- BYkids empowers kids to tell their stories. It provides funding and support to young filmmakers from all cultures, in an attempt to educate the American public and inspire a new generation of compassionate and informed citizens.
- The work of the Maysles Institute extends the Maysles Brothers principle that the lives and opinions of people not only deserve, but demand our attention. We strive to re-integrate the production, presentation and pedagogy of documentary film and video as a means of engaging individuals and communities in creative self-expression, communicating ideas, and advocating needs. Our two programs, Maysles Cinema and the Summer Film Program for Youth provide a bridge for mutually transformative exchange between film student and professional, observer and selector.
- Venice Arts' mission is to ignite youths imagination, mentor their creativity, and expand their sense of possibility through high quality, accessible mediabased arts education programs. Venice Arts also serves as a catalyst for people of all ages, living in lowincome or underrepresented communities, to create and share personal and community stories through photography, film, and multimedia.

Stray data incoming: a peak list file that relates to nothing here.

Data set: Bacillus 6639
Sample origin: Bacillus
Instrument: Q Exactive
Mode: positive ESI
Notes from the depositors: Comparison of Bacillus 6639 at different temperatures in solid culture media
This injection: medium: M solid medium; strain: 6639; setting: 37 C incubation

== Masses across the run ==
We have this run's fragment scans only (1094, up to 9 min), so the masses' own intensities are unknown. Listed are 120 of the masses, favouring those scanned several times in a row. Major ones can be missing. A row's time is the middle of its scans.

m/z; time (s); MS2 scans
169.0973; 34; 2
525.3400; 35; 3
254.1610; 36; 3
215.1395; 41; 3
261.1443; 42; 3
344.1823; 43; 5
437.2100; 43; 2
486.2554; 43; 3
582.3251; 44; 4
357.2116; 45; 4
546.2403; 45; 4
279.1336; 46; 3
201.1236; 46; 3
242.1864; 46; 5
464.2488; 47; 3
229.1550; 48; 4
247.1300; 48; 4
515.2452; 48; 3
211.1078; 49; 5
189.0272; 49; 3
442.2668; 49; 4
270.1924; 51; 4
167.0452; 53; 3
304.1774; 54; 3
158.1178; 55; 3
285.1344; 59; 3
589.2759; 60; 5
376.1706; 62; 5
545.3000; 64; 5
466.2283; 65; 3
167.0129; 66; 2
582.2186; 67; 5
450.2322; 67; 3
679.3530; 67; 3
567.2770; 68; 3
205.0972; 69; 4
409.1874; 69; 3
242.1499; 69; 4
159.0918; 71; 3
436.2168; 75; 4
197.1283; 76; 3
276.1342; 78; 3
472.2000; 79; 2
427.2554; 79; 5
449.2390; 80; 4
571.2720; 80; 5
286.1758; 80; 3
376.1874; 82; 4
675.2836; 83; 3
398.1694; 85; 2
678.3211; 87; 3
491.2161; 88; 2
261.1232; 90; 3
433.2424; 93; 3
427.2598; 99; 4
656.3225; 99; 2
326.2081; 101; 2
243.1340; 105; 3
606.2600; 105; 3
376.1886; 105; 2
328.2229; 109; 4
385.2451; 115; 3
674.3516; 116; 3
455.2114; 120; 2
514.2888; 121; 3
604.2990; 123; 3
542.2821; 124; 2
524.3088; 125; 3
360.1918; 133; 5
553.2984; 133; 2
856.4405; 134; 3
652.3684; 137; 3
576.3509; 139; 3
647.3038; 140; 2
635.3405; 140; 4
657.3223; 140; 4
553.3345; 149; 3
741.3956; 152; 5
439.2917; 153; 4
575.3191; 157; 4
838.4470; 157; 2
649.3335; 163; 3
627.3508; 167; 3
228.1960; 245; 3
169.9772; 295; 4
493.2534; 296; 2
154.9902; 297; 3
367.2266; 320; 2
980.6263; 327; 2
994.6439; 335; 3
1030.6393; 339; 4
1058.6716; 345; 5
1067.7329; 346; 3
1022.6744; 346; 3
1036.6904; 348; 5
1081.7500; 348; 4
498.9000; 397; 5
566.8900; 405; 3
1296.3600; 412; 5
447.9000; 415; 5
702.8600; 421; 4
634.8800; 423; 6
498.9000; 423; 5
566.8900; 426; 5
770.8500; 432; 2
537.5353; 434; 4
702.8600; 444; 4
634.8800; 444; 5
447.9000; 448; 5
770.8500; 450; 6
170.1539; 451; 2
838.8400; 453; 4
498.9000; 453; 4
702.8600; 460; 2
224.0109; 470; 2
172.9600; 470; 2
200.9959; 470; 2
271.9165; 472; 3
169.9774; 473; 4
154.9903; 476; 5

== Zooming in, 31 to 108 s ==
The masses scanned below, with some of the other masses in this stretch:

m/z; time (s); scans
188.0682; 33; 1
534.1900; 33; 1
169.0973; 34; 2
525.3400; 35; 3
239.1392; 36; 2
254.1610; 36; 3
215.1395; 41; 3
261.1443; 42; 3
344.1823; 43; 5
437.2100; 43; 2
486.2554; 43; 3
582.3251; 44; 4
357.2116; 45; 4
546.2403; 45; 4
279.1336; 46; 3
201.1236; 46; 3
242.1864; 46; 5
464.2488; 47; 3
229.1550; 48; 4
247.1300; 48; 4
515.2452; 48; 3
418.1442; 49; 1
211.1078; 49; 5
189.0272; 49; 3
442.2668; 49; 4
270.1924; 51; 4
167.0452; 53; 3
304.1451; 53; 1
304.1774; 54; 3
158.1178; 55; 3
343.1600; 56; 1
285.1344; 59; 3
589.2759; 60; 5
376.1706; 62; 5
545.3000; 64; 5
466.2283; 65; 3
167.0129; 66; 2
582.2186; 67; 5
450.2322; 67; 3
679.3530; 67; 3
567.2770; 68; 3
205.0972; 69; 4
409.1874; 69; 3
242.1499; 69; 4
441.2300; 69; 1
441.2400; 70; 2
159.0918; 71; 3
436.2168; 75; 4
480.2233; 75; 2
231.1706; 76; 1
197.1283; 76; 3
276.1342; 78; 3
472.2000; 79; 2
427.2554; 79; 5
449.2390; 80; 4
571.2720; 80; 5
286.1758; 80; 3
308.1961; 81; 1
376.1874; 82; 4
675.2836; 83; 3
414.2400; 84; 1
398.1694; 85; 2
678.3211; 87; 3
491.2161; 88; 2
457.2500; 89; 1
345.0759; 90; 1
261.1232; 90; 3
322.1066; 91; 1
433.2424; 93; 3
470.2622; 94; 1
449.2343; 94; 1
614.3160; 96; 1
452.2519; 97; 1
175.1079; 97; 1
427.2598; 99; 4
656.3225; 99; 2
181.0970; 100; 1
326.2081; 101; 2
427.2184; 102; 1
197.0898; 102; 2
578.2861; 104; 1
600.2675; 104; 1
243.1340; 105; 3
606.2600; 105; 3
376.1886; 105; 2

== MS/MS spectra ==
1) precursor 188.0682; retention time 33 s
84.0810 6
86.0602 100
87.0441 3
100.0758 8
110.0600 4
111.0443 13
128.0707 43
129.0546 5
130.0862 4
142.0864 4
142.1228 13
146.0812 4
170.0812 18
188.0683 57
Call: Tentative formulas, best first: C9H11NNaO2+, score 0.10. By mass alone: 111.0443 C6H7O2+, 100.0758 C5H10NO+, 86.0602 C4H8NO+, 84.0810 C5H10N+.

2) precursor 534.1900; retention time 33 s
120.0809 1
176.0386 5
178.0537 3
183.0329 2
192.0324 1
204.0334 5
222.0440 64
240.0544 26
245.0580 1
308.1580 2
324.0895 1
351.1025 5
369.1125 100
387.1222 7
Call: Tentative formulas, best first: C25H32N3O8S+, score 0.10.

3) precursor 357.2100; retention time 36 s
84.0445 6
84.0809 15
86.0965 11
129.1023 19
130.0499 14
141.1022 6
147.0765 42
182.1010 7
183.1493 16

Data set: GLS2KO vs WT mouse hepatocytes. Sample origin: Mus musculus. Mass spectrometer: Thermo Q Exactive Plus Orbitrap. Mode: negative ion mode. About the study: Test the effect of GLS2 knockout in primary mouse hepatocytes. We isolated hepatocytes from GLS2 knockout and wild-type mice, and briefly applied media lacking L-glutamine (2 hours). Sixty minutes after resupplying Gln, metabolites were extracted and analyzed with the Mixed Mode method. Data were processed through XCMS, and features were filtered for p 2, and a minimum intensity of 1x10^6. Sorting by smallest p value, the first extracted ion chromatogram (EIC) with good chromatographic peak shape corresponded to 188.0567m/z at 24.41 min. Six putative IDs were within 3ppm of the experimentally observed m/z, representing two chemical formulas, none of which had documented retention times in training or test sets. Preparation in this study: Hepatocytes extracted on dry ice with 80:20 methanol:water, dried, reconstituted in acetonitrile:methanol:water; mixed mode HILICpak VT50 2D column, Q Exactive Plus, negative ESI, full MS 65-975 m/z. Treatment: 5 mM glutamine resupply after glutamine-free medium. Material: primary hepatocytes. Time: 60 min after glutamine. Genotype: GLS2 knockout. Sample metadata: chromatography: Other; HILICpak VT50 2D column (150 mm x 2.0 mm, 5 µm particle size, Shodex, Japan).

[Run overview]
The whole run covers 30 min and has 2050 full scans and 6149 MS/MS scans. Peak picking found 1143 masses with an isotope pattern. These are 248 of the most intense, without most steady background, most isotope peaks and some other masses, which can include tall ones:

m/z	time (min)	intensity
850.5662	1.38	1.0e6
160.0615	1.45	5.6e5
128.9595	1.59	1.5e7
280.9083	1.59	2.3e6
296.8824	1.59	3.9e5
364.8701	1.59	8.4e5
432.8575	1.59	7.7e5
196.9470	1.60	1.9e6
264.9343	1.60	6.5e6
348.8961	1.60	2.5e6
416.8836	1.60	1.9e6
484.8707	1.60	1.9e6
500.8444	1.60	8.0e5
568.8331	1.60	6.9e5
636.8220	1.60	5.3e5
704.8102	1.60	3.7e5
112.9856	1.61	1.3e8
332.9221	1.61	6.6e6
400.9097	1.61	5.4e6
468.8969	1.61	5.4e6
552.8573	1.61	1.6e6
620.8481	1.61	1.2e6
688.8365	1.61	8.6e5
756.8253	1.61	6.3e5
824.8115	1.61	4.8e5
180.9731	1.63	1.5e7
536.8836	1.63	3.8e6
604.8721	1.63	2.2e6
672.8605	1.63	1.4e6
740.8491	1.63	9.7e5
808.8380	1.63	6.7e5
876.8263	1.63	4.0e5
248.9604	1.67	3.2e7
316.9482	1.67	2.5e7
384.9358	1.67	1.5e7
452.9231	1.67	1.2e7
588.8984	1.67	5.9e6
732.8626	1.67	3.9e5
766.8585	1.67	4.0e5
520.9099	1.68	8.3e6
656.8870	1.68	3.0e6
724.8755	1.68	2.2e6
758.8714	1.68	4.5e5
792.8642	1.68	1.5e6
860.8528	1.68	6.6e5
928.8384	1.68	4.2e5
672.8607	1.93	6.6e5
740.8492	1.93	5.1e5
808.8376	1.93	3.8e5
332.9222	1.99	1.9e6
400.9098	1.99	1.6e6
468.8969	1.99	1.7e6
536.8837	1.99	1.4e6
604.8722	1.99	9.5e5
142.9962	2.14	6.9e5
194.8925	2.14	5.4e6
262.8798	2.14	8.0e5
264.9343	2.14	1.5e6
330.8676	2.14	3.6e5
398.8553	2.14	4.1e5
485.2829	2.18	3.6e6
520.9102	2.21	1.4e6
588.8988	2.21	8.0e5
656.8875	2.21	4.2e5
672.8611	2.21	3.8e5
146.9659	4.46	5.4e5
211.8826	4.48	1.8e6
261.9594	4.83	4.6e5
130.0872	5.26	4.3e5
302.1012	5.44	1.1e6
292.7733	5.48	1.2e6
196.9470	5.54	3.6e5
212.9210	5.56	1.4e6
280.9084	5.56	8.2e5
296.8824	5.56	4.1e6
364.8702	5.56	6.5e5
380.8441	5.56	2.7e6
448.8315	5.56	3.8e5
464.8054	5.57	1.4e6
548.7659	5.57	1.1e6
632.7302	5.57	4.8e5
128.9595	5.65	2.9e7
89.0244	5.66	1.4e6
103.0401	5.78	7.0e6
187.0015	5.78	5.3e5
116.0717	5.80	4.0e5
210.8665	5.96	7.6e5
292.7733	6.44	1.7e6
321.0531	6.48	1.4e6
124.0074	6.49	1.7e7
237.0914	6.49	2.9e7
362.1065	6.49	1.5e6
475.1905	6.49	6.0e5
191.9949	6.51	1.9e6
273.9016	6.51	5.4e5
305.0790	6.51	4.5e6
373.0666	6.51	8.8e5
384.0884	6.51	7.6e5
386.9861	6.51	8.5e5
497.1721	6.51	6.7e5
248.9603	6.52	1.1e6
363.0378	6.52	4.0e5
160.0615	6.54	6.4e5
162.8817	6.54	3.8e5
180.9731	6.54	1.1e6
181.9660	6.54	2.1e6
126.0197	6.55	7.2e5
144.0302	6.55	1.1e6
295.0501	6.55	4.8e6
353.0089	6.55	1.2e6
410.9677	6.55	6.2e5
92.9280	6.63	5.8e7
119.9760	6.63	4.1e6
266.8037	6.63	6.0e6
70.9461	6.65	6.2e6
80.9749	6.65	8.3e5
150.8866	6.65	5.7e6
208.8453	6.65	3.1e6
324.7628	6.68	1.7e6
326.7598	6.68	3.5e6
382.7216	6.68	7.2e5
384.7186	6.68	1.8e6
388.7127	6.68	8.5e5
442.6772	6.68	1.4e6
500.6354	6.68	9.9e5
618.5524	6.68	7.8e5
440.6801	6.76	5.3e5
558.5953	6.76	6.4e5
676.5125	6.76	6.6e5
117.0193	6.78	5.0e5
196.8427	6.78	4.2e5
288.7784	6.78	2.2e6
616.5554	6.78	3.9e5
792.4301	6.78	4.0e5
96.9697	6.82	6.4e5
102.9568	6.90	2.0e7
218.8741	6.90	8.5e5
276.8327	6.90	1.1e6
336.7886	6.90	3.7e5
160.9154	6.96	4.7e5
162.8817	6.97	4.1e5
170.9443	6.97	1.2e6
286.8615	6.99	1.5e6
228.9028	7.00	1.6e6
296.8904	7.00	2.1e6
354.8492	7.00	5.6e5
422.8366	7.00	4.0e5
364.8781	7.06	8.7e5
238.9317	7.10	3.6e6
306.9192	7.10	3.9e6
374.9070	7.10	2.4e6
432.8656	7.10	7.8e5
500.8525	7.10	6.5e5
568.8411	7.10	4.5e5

- Reencontro, meaning "reunion", is a non-profit organization created in 1998 by a group of women of good-will that decided to join efforts and support the many children left without their parents because of the HIV/AIDS pandemic.
African Millenium Foundation
- Empowering The Powerless. African Millennium Foundation (AMF) is a strategic non-profit and non-governmental organization committed to the social and economic empowerment of the people of Africa, especially women. AMF seeks to target poverty, hunger and disease at its very root by providing African women and children with the necessary tools for achieving self-sufficiency.